As the tragedy unfolded, we realized that we'd enjoyed the creative, communal vibe of spaces like Ghost Ship many times before, at art shows, musical performances, and at festival events on the Playa and elsewhere. And while we at KWF weren't directly touched by the tragedy, we felt a strong kinship with those who were.
As we considered this kinship, we thought about the future of creative communities and underground spaces like Ghost Ship. And our emotions turned to resolve.
We see that all forms of art outside the mainstream mass media market represent a rich tapestry of music, sculpture, performance, and exciting, emerging new media. Yet we also see that this "underground" art stands on fragile ground, pressured on all sides by commercial, economic, social, political, and bureaucratic challenges that can marginalize and isolate artistic individuals. This fragility and isolation may at times be painfully apparent on the road towards healing and recovery after Ghost Ship, but it will also represent an opportunity for underground creative communities to be better understood by their neighbors.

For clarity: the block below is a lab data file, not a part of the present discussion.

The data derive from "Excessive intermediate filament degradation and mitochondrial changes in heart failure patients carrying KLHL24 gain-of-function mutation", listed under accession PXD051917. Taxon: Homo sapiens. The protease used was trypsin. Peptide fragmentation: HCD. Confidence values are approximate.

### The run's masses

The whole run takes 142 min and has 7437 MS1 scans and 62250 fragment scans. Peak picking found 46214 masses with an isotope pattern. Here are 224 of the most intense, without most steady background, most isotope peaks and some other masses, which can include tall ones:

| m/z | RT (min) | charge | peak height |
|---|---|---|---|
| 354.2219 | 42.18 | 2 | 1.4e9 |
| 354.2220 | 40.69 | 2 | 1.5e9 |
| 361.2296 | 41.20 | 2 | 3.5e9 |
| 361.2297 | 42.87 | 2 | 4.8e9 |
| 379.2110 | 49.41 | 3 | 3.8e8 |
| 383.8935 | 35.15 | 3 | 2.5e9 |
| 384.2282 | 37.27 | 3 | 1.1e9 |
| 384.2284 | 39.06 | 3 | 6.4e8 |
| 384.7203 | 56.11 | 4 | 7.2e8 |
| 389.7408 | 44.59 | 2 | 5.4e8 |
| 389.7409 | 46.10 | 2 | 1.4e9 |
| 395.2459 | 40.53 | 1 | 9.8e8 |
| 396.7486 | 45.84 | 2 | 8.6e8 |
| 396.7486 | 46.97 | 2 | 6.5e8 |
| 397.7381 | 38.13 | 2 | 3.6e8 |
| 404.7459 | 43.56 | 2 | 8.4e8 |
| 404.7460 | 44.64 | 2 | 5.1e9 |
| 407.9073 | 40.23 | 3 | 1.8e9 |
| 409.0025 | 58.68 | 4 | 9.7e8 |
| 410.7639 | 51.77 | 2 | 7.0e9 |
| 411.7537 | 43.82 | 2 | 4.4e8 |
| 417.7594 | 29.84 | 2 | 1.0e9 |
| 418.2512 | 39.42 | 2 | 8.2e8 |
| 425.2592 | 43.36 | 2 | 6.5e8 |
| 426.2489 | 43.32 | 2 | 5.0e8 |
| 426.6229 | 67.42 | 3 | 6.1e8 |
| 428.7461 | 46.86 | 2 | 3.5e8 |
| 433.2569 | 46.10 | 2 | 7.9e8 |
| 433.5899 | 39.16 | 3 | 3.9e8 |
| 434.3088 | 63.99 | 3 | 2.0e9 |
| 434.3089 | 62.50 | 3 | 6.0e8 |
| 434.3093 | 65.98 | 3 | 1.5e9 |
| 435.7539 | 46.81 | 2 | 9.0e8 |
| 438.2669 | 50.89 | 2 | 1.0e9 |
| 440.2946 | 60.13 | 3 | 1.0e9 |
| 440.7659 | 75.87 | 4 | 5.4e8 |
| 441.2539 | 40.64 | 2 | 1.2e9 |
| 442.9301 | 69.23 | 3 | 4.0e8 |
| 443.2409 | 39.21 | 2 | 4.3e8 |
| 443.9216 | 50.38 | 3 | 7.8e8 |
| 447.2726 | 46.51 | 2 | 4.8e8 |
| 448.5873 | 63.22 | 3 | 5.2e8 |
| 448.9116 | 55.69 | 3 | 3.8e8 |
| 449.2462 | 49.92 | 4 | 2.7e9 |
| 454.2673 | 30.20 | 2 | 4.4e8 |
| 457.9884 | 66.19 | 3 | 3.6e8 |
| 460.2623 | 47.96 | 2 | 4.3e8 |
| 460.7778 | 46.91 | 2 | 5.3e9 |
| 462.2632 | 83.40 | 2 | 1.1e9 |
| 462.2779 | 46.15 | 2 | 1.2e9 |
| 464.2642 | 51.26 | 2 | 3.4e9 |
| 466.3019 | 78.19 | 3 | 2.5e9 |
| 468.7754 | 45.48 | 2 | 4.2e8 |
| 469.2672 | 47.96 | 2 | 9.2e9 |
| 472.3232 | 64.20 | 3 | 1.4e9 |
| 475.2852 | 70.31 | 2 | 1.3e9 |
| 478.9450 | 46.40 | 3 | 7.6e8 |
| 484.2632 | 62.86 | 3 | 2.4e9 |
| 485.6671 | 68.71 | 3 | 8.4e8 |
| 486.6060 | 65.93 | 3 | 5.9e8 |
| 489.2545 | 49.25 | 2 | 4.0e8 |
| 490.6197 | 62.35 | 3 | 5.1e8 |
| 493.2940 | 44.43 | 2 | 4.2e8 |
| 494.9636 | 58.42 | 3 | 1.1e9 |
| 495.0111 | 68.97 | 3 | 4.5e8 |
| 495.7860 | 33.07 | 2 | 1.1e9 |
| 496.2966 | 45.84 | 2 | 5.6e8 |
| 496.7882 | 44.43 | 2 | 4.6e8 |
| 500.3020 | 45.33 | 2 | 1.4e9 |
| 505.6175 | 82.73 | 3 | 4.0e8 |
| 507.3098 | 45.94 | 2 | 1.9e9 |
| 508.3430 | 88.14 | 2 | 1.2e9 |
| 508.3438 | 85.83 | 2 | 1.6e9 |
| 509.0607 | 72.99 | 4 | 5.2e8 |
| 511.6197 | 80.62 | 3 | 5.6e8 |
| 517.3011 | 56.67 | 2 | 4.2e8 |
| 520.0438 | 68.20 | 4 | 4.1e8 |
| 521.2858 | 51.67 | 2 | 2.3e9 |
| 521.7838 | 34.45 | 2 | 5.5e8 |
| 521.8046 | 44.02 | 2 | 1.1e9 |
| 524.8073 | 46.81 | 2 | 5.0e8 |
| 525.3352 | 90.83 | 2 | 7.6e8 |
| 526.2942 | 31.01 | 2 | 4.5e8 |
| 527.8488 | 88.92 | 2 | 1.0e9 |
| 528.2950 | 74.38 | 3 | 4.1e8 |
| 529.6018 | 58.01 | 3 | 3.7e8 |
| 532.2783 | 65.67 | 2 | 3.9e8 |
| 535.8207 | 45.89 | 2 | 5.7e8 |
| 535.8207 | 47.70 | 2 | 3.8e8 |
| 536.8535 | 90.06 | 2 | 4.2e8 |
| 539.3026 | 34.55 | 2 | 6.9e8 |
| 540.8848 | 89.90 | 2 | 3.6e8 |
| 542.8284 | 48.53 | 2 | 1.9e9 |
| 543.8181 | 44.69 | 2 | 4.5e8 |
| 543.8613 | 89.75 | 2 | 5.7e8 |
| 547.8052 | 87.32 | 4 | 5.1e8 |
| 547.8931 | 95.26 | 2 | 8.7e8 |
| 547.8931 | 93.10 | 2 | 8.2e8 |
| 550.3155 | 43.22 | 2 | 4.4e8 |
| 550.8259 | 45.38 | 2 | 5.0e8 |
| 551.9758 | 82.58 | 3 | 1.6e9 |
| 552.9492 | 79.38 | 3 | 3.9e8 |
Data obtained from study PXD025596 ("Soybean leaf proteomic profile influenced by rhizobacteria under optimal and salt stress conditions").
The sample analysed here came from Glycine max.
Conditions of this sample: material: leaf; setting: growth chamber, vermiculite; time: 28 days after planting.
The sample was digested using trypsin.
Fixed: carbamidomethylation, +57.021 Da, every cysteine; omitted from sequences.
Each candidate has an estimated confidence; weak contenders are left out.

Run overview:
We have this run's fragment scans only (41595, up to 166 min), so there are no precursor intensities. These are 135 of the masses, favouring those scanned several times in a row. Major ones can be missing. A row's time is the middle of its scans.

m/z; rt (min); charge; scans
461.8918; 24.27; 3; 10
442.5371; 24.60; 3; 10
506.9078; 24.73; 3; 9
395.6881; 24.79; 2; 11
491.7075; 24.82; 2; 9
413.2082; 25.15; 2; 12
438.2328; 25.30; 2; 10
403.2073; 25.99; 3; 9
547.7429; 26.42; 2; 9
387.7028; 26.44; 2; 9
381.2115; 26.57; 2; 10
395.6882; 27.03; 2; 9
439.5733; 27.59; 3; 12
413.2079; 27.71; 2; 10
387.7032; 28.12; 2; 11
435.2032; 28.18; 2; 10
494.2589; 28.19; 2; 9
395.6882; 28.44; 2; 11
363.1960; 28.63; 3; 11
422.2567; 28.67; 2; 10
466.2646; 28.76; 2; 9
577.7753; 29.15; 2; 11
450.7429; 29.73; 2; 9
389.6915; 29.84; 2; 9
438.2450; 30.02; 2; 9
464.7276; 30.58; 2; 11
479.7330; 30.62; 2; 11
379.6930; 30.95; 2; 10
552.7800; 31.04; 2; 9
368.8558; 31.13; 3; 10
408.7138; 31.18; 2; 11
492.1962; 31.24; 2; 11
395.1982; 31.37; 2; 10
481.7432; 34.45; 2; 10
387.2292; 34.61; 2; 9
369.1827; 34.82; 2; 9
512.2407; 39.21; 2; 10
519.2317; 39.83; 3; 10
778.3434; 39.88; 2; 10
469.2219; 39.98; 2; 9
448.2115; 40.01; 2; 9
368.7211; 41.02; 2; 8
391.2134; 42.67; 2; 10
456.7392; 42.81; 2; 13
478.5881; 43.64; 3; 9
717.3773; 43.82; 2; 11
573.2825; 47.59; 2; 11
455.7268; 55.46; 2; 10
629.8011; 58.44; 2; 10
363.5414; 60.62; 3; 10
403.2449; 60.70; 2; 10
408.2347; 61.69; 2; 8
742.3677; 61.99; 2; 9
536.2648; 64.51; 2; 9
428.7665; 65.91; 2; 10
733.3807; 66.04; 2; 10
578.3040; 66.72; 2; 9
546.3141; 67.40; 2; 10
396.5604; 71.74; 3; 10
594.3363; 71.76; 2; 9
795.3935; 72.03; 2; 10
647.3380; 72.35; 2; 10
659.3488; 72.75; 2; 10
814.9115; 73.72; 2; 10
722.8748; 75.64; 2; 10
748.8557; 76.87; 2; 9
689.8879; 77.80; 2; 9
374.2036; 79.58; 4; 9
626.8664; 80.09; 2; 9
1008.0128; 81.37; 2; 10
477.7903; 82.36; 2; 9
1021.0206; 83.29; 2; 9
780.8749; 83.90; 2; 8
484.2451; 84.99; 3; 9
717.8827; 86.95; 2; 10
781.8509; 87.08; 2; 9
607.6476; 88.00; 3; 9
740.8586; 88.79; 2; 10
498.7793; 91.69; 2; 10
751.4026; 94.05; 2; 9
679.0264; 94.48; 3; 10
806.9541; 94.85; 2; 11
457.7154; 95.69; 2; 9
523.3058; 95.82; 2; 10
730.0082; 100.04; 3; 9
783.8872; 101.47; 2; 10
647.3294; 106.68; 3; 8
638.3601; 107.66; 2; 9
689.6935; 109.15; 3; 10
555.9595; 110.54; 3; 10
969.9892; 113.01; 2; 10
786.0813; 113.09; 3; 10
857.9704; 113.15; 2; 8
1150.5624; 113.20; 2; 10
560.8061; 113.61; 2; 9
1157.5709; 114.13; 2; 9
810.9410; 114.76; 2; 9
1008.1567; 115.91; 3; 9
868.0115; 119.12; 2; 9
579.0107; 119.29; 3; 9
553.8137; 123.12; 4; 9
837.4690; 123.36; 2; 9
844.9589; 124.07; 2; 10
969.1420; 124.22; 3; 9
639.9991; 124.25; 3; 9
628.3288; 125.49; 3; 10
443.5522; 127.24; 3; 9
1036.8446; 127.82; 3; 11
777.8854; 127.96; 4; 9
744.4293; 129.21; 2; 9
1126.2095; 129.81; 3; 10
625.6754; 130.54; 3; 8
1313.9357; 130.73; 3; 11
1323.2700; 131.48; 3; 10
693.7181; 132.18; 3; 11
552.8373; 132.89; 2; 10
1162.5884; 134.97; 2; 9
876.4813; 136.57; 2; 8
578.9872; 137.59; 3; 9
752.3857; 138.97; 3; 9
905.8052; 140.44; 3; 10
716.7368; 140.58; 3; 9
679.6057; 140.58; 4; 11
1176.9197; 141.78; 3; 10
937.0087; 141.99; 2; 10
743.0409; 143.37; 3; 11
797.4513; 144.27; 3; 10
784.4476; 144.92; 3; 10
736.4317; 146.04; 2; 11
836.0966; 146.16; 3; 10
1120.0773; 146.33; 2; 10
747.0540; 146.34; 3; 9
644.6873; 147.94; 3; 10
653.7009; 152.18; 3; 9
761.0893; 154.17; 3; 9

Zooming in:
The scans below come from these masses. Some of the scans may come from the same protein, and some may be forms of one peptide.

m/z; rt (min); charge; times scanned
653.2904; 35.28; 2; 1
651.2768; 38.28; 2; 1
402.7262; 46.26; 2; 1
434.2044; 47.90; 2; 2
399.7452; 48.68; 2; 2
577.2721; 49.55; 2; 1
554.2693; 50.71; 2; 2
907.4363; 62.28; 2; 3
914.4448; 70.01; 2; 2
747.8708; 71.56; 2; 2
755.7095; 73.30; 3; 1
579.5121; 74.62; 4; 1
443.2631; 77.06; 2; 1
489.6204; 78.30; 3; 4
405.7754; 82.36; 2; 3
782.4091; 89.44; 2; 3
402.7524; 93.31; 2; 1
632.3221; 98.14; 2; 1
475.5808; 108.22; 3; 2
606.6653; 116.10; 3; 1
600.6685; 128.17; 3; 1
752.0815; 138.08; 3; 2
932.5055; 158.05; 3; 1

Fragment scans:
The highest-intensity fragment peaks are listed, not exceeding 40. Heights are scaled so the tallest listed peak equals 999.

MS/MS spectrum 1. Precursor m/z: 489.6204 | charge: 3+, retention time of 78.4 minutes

The U.S. lags behind most developed nations in public sector support for art projects, artists, and art education. Yet we celebrate a vibrantly capitalized market in mass media music, movies, books, and comics, and the massive revenues they generate. Artists are at the core of this creative money machine, yet the Ghost Ship tragedy shows us that they can be deeply isolated from the abundance it generates. Actor, singer, and artist Danielle Thys puts it best in an appropriately intense essay on Medium, where she points out that in the U.S., "being an artist is staggeringly more difficult than in numerous countries where artists are supported and celebrated as culture makers and shapers."
We at KWF assert that in the wake of the Ghost Ship tragedy we must strive to keep an important truth in vivid focus: Our creative communities are treasures to be supported and loved. Without them, a virtuous circle of inspiration and innovation that underpins our society is weakened for all.
With this in mind, KWF has made a donation from our 2017 operating budget to the Oakland Fire Relief Fund organized by the Gray Area Foundation for the Arts. This donation is sizeable and challenges us to do a little more hustling to make our planned 2017 program goals, but we wouldn't have it any other way.
The Ghost Ship tragedy affects us all.